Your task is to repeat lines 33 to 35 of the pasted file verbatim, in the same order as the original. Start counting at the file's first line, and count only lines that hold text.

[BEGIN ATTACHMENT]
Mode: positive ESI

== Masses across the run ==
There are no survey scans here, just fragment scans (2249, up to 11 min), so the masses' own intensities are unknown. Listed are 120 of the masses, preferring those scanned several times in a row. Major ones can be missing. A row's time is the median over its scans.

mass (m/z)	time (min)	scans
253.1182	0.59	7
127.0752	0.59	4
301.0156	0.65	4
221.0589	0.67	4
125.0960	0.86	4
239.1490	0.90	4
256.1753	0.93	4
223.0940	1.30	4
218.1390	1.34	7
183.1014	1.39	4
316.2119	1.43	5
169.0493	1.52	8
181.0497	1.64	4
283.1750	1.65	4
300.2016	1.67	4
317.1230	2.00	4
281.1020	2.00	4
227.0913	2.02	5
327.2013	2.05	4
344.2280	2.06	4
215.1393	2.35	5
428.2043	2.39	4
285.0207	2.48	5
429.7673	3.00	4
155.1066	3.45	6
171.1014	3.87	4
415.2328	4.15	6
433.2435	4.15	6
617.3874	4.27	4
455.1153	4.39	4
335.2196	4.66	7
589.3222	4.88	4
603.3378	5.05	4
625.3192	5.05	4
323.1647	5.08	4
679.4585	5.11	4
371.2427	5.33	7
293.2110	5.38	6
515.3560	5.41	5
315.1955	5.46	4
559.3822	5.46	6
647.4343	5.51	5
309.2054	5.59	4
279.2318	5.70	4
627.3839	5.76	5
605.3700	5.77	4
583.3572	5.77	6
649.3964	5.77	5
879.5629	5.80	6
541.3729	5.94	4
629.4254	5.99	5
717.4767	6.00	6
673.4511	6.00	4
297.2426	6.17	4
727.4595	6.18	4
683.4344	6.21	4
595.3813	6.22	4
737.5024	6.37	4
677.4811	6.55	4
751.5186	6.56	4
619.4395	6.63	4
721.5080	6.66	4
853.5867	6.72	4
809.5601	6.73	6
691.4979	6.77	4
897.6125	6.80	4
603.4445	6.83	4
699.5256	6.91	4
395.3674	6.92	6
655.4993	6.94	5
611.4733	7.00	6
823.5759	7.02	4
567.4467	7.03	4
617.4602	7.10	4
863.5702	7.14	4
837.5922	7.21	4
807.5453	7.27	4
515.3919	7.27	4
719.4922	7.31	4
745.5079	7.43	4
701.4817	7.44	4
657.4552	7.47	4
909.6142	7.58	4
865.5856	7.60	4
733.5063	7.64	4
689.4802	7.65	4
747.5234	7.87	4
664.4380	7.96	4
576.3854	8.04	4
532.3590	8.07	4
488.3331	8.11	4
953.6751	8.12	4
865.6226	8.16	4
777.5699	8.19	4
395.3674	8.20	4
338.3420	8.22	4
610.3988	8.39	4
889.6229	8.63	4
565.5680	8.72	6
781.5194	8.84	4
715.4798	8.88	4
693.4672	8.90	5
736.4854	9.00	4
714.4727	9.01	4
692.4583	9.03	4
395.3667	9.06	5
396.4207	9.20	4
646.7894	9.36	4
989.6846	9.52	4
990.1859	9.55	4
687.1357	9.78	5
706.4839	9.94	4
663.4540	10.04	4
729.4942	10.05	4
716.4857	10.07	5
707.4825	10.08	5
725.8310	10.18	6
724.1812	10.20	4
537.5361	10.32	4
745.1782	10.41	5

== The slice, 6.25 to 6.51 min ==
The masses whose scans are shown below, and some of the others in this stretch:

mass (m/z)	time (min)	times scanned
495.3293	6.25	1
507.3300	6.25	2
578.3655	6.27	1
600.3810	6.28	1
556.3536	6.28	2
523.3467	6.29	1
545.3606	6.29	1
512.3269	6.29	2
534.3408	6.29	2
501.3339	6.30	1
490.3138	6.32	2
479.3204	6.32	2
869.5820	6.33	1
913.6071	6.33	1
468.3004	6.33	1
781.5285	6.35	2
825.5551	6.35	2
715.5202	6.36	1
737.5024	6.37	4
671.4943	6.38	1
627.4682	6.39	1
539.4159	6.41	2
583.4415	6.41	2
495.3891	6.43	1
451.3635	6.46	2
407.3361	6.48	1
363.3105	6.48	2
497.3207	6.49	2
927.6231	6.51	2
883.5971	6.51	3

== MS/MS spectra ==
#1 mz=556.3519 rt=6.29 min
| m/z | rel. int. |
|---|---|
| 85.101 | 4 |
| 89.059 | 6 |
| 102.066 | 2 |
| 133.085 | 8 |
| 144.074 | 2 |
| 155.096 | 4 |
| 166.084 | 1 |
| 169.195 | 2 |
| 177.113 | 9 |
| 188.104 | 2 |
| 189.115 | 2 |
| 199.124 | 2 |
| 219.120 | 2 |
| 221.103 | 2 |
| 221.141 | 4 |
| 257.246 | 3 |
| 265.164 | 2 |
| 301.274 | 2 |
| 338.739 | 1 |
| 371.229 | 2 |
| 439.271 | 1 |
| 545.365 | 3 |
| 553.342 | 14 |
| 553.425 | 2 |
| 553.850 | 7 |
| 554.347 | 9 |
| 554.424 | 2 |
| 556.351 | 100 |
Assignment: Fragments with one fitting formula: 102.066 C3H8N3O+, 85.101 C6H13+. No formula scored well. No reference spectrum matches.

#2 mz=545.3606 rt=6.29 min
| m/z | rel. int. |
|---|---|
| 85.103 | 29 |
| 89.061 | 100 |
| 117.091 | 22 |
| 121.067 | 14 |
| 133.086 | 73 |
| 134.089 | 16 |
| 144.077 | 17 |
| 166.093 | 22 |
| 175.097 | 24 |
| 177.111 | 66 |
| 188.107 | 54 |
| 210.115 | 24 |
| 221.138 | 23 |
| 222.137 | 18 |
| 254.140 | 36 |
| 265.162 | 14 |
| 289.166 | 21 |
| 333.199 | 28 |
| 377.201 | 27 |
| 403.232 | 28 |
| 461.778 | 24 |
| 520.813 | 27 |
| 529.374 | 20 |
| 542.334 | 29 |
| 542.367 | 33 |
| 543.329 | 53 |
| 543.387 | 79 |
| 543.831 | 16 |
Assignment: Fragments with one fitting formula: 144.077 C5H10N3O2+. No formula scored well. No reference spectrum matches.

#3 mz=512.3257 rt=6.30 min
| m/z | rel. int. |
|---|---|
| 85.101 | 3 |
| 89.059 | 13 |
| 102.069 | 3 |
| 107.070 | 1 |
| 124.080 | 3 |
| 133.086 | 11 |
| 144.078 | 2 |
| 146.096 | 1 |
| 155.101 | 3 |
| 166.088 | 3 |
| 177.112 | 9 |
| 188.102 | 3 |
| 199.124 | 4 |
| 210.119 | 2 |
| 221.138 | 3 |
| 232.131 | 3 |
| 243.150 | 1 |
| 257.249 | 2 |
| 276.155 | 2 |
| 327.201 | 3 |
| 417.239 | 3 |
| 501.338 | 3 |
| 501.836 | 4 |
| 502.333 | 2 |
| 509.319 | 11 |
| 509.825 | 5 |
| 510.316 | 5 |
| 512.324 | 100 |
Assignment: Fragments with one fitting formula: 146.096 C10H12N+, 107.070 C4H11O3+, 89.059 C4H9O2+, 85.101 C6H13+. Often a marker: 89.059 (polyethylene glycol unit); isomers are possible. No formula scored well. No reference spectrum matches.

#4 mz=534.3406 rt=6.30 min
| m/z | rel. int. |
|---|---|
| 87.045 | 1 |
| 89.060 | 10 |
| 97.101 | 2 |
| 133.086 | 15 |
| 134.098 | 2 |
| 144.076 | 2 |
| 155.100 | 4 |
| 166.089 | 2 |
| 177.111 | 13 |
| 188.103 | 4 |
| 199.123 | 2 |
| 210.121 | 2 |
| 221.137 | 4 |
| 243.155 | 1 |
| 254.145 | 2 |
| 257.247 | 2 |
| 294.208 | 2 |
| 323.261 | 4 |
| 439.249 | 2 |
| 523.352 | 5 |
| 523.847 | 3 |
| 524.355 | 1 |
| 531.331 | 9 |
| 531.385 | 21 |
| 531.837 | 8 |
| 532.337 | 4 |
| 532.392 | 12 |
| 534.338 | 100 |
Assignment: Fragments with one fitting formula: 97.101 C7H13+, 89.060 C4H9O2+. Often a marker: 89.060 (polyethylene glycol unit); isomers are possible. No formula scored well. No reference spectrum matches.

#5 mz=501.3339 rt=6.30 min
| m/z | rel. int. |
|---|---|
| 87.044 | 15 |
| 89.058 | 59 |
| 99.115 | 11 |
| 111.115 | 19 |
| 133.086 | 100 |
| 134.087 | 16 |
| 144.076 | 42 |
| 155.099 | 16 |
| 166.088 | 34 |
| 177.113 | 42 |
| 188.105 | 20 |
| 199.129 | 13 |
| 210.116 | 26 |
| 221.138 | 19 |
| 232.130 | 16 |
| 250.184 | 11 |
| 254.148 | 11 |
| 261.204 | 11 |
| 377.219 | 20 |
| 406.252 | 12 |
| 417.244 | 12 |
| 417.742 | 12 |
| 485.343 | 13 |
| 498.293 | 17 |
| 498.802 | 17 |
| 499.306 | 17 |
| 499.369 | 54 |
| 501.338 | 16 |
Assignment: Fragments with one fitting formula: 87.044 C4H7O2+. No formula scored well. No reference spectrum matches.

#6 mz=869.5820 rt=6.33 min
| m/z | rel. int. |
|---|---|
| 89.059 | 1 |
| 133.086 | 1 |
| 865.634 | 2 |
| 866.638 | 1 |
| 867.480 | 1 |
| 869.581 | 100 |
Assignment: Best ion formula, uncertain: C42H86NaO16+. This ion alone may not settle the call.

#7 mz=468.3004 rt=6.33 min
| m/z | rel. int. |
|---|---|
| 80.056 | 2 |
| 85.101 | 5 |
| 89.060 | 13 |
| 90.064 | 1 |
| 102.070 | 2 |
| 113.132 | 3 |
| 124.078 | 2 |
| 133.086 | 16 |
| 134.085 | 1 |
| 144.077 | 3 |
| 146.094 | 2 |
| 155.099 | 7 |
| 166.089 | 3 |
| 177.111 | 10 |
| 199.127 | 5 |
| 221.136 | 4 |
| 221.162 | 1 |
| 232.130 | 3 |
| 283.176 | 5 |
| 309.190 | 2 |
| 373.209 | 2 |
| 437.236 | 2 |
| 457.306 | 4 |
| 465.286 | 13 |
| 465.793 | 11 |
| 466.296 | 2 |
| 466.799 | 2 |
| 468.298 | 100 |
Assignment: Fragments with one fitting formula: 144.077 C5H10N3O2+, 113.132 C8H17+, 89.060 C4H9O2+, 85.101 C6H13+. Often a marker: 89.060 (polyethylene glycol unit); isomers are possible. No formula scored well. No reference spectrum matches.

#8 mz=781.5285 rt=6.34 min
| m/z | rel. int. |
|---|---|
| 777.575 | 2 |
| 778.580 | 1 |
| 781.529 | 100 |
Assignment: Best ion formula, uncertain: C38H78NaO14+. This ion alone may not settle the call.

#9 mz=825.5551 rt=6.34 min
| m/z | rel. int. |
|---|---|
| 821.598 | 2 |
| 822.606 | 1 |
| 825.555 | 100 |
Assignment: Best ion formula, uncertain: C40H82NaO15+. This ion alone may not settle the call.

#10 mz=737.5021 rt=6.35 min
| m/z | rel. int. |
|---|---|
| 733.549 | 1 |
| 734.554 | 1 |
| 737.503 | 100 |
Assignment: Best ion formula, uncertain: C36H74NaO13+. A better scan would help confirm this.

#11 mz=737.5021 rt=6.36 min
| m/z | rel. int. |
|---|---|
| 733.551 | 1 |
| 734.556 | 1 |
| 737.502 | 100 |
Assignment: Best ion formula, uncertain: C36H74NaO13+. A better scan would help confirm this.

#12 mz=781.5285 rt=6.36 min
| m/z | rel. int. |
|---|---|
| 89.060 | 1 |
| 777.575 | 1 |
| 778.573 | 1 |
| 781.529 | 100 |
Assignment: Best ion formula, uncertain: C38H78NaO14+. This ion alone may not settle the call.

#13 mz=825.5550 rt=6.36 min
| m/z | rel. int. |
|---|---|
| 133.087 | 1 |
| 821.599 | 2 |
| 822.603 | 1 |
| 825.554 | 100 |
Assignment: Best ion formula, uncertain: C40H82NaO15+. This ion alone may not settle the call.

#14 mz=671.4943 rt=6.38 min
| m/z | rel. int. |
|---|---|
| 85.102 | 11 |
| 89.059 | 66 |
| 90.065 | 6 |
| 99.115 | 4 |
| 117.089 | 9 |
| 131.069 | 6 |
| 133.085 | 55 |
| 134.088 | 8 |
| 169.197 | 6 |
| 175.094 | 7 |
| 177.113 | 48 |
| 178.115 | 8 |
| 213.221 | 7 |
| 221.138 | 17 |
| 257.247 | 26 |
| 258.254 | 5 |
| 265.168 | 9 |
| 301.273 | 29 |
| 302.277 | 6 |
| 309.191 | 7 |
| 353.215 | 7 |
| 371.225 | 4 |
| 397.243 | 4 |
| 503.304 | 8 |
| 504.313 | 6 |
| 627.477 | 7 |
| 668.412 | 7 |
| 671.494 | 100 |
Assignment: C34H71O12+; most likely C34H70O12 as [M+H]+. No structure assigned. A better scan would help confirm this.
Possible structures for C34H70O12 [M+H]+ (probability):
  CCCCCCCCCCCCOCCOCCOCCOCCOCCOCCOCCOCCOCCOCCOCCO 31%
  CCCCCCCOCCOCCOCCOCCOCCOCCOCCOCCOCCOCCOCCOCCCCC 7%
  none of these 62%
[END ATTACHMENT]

617.3874	4.27	4
455.1153	4.39	4
335.2196	4.66	7